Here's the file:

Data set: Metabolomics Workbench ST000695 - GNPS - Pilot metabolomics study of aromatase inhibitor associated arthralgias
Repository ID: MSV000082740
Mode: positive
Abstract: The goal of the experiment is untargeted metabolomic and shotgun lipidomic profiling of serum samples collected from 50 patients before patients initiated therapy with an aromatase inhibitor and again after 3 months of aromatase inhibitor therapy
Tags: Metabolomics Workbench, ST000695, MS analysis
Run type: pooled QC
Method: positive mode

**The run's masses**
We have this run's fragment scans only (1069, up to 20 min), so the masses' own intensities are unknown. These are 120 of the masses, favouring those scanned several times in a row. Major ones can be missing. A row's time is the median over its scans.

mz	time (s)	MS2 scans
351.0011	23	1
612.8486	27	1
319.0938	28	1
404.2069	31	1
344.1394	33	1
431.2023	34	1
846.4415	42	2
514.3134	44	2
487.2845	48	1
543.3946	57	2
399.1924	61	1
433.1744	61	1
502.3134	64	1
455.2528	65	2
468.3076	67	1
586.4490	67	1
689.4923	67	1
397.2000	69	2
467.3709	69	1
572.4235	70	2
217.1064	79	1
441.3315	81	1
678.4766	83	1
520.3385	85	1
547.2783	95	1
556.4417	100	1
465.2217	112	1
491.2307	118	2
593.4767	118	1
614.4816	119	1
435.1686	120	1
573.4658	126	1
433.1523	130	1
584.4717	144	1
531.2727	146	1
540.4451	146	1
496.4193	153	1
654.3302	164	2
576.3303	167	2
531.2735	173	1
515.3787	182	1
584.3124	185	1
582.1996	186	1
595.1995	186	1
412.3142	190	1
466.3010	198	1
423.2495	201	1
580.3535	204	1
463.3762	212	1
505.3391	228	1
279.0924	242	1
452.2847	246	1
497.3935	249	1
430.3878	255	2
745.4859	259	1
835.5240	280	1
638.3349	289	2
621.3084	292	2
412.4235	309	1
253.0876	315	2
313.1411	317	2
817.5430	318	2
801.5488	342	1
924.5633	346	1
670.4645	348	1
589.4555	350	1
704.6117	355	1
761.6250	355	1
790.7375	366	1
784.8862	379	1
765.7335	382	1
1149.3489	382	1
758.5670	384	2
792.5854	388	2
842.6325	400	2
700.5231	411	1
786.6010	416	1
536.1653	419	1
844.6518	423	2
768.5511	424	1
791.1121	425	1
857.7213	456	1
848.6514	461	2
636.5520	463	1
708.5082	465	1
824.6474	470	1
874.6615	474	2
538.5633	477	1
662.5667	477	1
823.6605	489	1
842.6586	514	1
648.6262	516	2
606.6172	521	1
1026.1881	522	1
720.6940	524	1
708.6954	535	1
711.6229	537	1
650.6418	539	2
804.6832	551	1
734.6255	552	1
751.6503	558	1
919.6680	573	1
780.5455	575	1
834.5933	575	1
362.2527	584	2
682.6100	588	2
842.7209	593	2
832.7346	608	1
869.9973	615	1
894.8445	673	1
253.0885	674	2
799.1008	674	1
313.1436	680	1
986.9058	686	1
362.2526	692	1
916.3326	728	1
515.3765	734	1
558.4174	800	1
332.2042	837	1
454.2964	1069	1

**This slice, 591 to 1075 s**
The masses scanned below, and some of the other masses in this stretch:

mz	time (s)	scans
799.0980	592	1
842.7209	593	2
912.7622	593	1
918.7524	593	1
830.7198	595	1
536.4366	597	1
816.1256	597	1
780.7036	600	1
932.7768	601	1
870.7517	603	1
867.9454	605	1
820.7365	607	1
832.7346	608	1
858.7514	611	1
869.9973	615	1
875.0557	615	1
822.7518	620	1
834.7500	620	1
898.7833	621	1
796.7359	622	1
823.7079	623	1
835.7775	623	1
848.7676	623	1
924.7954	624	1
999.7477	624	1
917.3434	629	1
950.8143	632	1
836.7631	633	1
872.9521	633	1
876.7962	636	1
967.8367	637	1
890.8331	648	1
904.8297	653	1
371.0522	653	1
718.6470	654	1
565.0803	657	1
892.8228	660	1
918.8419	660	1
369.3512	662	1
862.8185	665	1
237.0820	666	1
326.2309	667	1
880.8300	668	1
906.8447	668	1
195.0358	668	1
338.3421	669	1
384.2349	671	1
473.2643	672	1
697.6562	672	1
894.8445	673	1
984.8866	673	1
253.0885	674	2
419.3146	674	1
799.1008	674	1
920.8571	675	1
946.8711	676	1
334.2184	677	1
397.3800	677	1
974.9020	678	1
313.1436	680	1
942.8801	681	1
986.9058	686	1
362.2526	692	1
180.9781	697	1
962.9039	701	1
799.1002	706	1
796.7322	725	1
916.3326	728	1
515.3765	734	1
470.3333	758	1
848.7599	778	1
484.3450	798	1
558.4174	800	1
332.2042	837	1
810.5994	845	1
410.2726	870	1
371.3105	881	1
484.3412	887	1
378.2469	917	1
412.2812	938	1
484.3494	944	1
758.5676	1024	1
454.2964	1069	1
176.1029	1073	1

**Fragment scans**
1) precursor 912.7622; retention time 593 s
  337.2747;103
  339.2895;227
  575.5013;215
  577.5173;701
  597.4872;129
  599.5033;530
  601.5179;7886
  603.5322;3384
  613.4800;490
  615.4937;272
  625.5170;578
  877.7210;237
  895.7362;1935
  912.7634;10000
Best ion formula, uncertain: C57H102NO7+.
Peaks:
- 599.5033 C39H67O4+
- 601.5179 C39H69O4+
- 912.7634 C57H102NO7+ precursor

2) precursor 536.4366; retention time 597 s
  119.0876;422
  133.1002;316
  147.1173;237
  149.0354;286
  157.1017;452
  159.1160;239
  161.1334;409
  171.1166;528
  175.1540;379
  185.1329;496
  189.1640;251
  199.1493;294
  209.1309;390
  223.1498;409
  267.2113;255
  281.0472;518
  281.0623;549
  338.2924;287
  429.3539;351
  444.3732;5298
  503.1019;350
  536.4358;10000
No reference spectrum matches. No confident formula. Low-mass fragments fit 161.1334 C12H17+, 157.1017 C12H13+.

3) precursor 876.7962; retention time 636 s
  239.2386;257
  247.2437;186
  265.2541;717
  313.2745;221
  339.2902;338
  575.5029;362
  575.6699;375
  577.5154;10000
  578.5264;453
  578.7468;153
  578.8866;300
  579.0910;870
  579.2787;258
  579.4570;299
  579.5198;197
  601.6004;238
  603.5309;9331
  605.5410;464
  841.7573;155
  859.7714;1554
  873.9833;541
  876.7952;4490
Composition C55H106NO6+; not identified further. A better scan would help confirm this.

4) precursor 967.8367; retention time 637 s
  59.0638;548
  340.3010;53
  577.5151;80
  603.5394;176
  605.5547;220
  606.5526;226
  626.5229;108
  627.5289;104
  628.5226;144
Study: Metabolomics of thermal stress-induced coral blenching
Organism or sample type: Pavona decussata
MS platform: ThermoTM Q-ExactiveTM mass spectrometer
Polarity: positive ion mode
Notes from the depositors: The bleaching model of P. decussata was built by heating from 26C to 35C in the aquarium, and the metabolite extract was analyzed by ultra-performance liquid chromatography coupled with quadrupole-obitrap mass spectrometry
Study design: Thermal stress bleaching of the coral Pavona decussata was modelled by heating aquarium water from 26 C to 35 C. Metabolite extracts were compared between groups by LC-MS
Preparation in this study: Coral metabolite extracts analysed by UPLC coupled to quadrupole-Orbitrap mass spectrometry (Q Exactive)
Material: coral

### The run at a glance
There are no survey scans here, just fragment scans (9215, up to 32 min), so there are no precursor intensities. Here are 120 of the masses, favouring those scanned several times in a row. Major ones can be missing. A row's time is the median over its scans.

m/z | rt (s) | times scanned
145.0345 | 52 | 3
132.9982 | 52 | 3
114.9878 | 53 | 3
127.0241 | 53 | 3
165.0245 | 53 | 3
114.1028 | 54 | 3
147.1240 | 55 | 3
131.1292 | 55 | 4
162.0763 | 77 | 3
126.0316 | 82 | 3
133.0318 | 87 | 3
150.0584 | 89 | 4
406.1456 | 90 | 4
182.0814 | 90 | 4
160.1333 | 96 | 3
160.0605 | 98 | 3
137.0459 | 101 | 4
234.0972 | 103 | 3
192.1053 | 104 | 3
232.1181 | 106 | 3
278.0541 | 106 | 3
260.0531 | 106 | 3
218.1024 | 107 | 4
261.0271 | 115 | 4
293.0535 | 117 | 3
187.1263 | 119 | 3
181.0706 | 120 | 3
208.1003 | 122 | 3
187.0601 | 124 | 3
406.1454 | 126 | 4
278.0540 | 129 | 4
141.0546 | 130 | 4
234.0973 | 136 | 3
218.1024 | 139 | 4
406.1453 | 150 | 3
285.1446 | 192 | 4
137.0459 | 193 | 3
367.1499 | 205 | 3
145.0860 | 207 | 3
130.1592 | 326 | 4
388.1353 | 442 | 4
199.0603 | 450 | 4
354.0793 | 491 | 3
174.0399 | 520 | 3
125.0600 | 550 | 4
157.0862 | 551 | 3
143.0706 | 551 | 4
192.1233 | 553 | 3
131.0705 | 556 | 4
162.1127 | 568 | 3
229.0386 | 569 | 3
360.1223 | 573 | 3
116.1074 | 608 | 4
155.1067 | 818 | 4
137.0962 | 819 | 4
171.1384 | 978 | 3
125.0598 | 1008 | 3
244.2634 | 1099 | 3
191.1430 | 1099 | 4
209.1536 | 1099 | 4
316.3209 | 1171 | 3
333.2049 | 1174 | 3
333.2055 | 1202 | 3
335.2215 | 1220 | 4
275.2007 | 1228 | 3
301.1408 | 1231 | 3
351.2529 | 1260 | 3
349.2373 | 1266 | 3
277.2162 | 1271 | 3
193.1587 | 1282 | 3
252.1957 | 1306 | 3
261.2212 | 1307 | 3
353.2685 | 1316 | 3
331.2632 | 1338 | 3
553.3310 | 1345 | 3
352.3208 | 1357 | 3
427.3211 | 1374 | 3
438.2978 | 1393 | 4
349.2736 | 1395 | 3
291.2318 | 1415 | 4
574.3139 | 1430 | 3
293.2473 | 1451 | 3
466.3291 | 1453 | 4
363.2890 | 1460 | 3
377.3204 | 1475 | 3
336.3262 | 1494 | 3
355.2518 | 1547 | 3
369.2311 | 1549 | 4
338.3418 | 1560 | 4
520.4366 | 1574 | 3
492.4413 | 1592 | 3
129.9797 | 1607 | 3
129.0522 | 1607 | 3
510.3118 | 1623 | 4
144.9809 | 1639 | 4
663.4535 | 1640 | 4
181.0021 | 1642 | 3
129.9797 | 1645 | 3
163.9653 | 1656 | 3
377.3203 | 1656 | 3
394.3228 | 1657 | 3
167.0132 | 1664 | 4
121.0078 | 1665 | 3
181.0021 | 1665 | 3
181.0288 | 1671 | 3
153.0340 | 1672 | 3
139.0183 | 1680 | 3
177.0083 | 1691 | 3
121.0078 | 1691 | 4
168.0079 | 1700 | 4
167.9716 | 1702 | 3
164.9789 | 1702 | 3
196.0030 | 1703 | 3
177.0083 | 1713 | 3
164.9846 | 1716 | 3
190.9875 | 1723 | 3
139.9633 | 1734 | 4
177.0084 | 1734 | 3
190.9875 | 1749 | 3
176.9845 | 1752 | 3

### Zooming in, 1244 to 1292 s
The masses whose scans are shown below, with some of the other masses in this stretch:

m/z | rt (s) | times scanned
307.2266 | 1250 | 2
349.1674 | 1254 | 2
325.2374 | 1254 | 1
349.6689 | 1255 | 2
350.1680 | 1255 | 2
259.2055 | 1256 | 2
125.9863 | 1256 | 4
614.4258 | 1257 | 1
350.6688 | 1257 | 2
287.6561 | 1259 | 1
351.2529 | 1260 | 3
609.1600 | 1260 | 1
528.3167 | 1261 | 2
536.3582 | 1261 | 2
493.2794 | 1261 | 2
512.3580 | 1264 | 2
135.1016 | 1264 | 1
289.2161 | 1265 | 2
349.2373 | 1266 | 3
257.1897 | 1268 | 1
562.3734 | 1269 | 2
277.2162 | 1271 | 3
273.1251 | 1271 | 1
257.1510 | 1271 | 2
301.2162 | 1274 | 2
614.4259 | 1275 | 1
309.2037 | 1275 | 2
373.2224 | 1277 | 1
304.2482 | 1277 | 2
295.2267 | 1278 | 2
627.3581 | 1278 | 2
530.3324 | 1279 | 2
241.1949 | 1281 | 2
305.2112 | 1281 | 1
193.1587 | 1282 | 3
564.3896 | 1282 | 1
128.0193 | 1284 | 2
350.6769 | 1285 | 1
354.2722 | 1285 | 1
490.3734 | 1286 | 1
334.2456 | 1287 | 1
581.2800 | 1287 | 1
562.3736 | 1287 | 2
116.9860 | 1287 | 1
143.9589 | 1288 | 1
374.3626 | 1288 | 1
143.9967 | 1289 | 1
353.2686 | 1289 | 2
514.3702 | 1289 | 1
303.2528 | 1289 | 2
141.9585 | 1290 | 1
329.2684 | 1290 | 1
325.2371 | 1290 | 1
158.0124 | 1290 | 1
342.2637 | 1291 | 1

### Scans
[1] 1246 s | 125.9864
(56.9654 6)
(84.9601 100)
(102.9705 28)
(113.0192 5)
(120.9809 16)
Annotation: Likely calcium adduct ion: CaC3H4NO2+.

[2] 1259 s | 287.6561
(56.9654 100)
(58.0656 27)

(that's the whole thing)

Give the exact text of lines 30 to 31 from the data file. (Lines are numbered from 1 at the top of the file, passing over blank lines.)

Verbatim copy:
572.4235	70	2
217.1064	79	1